New guidelines for aches, pains, and strains
We’ve all been there before. A minor injury leads to a sore ankle, achy shoulder, or sore neck. You could do nothing, try to ignore it, and see if it gets better. Or you may be tempted to take something, especially if significant discomfort prevents you from doing your usual activities or keeps you up at night. So, what’s the best initial treatment? For minor injuries, your options are many, including: Home remedies. Common approaches are the “RICE” treatments — Rest, Ice, Compression, and Elevation: applying cold to the sore area, wearing an elastic wrap to compress the sore area, rest, and elevation (such as propping up your sore ankle on pillows). Nondrug approaches. For instance, massage or acupuncture. Pain medicines. Examples are acetaminophen, anti-inflammatory drugs like ibuprofen, or other pain relievers. New guidelines have been developed Recently, the American College of Physicians and American Academy of Family Physicians gathered experts to develop new recommendations for just this sort of situation. Officially, these guidelines are for “acute pain from non-low back, musculoskeletal injuries in adults” — that is, for people whose pain started less than four weeks ago and does not include low back pain (for which separate guidelines have been developed). To come up with these recommendations, experts reviewed more than 200 randomized controlled trials, which are considered the highest quality and most powerful type...
CONCLUSION: OUD-hospitalizations increased in all 5 musculoskeletal diseases studied, but the rate of increase differed. Awareness of these OUD-hospitalization trends in 5 musculoskeletal diseases among providers, policy-makers and patients is important. Development and implementation of interventions, policies and practices to potentially reduce OUD-associated impact in people with rheumatic diseases is needed. PMID: 33004531 [PubMed - as supplied by publisher]
We examined 16 review articles and 11 randomized controlled trials published in the last 5 years on the clinical efficacy of acupuncture in adults with CMP conditions. The available evidence suggests that acupuncture does have short-term pain relief benefits for patients with symptomatic knee osteoarthritis and chronic low back pain and is a safe and reasonable referral option. Acupunct ure may also have a beneficial role for fibromyalgia. However, the available evidence does not support the use of acupuncture for treating hip osteoarthritis and rheumatoid arthritis.SummaryThe majority of studies concluded the superi...
Although numerous studies have demonstrated that concomitant low back pain (LBP) is associated with worse functional outcomes in patients undergoing total hip and knee arthroplasty, no study has analysed its impact on patients undergoing total ankle arthroplasty (TAA). The aim of this study was to determine the prevalence of LBP in people undergoing TAA and analyse its impact on patient reported functional outcome measures (PROMs).A retrospective review was performed on data from the Vancouver End Stage Ankle Arthritis Database.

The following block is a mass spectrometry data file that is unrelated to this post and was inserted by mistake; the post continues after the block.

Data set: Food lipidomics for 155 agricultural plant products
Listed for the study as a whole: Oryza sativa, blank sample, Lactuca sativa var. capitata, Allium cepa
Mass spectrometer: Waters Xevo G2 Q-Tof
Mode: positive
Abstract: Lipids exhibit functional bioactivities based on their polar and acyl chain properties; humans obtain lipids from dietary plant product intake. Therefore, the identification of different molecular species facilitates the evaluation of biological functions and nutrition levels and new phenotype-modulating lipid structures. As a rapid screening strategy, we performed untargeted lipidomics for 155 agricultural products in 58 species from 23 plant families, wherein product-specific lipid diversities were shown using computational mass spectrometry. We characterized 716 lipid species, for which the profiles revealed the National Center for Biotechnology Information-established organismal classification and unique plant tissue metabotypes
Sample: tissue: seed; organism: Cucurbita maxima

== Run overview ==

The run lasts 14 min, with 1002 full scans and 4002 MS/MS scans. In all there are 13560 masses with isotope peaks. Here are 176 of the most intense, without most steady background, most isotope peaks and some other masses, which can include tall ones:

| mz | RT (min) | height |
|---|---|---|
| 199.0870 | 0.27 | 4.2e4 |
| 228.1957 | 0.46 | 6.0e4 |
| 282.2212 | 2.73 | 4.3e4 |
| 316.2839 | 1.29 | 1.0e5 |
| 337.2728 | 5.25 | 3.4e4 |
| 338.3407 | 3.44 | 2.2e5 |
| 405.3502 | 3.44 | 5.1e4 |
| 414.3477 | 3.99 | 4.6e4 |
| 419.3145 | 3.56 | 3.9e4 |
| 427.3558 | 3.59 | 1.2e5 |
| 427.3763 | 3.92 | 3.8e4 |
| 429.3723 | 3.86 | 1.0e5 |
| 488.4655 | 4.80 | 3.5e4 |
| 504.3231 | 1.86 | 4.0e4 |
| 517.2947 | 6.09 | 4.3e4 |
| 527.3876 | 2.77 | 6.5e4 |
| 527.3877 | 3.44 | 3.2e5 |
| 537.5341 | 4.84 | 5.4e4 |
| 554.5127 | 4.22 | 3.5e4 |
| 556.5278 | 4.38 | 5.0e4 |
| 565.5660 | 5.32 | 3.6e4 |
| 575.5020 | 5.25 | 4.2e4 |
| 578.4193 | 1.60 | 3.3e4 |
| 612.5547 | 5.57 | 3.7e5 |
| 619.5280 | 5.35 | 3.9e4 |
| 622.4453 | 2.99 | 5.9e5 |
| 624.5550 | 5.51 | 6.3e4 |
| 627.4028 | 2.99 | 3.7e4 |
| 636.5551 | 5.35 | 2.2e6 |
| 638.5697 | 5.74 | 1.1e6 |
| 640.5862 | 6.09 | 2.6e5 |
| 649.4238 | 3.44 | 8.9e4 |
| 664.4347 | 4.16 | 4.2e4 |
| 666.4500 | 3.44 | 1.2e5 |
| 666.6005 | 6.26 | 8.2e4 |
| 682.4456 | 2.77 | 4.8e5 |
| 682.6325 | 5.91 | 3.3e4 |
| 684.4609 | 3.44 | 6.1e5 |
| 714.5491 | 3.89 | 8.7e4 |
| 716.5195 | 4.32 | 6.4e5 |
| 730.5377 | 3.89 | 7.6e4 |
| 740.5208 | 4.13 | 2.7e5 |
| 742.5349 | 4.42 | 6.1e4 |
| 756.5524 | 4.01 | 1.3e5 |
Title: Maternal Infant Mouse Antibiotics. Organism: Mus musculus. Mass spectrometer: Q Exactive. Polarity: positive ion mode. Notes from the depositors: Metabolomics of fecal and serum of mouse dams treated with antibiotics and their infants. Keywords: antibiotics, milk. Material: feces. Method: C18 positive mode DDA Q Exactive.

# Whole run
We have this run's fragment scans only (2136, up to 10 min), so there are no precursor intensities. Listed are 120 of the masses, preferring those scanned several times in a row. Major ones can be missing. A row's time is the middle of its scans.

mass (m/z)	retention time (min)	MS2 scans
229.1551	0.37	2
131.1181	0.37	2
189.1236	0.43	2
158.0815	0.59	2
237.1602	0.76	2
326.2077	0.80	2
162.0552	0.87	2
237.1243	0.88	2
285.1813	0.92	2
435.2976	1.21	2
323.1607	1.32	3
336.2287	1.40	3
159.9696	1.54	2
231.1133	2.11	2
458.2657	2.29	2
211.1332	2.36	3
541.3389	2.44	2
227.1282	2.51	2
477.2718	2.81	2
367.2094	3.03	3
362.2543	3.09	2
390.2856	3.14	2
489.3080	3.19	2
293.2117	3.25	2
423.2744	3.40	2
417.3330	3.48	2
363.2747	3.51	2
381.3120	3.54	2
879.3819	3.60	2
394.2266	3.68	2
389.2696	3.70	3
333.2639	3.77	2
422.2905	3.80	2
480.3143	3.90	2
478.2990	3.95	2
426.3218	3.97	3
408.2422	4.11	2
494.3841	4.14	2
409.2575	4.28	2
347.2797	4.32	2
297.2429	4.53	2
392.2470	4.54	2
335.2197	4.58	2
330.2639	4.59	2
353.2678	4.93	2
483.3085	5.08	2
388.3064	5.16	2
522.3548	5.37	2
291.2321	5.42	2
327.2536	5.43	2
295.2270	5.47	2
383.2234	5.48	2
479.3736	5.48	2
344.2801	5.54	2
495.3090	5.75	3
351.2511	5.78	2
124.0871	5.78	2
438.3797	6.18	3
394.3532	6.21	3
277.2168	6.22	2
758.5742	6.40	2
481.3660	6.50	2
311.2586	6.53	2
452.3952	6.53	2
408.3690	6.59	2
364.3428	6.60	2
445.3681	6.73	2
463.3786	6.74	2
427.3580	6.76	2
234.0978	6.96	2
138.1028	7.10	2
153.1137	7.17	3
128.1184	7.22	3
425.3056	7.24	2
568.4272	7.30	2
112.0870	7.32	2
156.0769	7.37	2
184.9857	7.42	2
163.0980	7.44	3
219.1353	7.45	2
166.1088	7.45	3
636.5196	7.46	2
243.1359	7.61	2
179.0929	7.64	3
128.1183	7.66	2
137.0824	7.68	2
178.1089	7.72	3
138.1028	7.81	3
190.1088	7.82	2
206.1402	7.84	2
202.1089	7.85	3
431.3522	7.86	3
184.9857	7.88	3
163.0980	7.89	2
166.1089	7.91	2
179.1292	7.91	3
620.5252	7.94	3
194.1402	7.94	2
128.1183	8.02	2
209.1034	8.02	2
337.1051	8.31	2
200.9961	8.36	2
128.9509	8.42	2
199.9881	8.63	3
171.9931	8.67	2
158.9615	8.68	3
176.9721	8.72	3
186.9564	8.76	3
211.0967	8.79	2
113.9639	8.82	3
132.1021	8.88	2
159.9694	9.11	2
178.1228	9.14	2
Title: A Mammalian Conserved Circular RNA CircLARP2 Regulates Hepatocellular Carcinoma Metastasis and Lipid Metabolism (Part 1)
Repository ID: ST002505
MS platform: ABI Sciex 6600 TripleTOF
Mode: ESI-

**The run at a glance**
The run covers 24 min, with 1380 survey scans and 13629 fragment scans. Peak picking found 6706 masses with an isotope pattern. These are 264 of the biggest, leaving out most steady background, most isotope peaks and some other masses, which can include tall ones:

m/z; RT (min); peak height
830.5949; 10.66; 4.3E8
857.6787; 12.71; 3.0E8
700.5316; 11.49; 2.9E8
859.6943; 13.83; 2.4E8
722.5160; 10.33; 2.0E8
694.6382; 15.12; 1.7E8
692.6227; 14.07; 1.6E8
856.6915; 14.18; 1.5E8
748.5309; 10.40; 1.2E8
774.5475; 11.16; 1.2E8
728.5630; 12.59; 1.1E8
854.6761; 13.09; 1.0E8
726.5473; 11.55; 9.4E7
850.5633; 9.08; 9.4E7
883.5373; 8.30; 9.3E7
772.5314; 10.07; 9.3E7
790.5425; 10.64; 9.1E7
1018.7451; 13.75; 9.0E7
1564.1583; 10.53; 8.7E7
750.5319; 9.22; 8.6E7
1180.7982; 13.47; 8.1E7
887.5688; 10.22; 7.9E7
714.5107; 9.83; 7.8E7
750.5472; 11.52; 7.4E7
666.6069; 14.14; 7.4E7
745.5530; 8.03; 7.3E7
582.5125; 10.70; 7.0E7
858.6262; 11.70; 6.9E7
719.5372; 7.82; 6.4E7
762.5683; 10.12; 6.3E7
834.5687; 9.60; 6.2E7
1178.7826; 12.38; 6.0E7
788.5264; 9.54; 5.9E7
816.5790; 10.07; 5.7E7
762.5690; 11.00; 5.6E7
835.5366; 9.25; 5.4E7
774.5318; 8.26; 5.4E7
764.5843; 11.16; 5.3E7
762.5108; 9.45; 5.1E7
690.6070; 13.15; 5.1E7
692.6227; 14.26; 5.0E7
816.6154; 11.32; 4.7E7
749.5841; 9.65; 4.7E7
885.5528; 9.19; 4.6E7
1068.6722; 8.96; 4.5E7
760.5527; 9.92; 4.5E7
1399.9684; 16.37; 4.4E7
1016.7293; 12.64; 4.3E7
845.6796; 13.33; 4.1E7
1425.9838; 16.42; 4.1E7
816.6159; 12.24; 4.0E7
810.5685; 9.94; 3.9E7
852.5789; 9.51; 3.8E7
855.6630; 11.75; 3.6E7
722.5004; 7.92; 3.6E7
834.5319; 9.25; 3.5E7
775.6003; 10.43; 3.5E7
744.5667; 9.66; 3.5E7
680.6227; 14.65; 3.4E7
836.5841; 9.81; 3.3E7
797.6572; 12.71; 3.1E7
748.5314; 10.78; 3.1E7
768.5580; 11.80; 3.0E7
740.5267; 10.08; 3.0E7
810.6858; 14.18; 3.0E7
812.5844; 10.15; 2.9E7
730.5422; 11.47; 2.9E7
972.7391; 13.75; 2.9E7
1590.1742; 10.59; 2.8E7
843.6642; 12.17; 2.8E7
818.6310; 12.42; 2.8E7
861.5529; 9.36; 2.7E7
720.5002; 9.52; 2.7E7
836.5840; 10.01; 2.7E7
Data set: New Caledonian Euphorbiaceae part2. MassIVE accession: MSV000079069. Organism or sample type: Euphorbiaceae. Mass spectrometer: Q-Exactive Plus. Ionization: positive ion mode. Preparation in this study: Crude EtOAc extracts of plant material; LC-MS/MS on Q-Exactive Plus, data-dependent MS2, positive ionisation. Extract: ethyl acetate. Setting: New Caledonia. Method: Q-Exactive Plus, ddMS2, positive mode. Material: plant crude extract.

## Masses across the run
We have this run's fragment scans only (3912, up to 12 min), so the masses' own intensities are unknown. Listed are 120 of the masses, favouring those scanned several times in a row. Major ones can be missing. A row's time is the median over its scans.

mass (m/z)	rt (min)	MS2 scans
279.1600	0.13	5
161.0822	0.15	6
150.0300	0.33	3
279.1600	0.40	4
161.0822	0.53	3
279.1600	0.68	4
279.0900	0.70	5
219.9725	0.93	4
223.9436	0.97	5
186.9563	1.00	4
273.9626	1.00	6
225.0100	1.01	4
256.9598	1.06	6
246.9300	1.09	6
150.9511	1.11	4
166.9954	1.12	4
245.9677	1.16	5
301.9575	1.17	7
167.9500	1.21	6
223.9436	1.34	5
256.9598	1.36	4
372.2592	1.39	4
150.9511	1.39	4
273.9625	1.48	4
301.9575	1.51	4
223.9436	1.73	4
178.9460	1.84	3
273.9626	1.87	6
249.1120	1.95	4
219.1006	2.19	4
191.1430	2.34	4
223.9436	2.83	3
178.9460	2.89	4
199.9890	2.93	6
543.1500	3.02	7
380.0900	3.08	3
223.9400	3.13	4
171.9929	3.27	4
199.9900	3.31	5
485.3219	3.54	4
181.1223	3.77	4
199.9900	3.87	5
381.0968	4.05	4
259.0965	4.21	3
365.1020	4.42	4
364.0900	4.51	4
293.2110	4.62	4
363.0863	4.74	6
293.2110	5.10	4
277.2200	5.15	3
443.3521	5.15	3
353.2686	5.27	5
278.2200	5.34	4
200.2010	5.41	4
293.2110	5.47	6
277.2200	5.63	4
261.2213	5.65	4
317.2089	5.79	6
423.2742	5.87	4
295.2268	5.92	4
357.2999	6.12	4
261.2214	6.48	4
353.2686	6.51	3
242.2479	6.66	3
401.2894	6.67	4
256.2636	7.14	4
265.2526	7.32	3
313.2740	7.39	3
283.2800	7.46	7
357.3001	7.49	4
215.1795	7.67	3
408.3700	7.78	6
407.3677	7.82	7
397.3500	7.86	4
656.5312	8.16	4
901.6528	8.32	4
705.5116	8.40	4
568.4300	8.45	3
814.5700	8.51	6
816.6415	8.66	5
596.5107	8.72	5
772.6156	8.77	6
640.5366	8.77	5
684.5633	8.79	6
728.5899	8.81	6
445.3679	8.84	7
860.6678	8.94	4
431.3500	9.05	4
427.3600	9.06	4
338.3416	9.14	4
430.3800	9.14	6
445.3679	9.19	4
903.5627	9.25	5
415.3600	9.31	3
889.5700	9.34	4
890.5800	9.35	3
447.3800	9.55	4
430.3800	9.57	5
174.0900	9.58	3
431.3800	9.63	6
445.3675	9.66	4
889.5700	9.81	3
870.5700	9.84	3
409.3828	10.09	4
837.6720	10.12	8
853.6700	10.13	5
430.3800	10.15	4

Authors: Zhang H, Wang P, Zhang X, Zhao W, Ren H, Hu Z Abstract Symptomatic degenerative disc disease (DDD) is considered the leading cause of chronic lower back pain (LBP). As one of the main features of intervertebral disc degeneration (IDD), vascular ingrowth plays a crucial role in the progression of LBP. Stromal cell‑derived factor 1 (SDF1) and its receptor C‑X‑C receptor 4 (CXCR4) were reported to be overexpressed in the degenerated intervertebral discs, suggesting that they may be involved in the pathogenesis of IDD. Moreover, SDF1 has been identified to induce neovascularization in rheumatoid art...
Conclusions Noninflammatory complaints can be observed in about 50% of RA patients on remission. These complaints were more common in elderly patients with old-age disease onset. Therefore, while evaluating and treating this patient population, noninflammatory complaints and disease-specific parameters should be considered carefully in order to fully improve the clinical outcomes.
Axial spondyloarthritis (axSpA) is an important cause of chronic low back pain and affects approximately 1% of the US population. The back pain associated with axSpA has a characteristic pattern referred to as inflammatory back pain (IBP). Features of IBP include insidious onset before age 45 years, association with morning stiffness, improvement with exercise but not rest, alternating buttock pain, and good response to treatment with nonsteroidal anti-inflammatory drugs. In patients with IBP, it is essential to look for other features associated with spondyloarthritis (SpA), such as enthesitis, dactylitis, peripheral arth...
AbstractA 40 ‐year‐old man had numbness and weakness in both lower limbs and lower back pain for one year. Abdominal computed tomography (CT) at another institution demonstrated bone destruction of the second lumbar vertebra (L2) involving the adjacent spinal canal and spinal conus. The patient underwent pos terior lamina decompression from L1 to L2, spinal canal enlargement, posterolateral bone fusion.
ConclusionSurgeons performing a TKR should take these factors into consideration prior to deciding whether a patient is suitable for a TKR. Secondarily, a detailed explanation of these factors should form part of the process of informed consent to achieve better patient satisfaction following TKR. There is a great need for a unified approach to assessing satisfaction following a TKR and also the time at which satisfaction is assessed.
ConclusionAntibodies to 3 UH ‐axSpA peptides could provide a novel tool for the diagnosis of a subset of axSpA patients.
Rheumatoid arthritis (RA) can affect the spine; however, the epidemiology of lumbar lesions and/or low back pain (LBP) in RA patients has not been well-studied.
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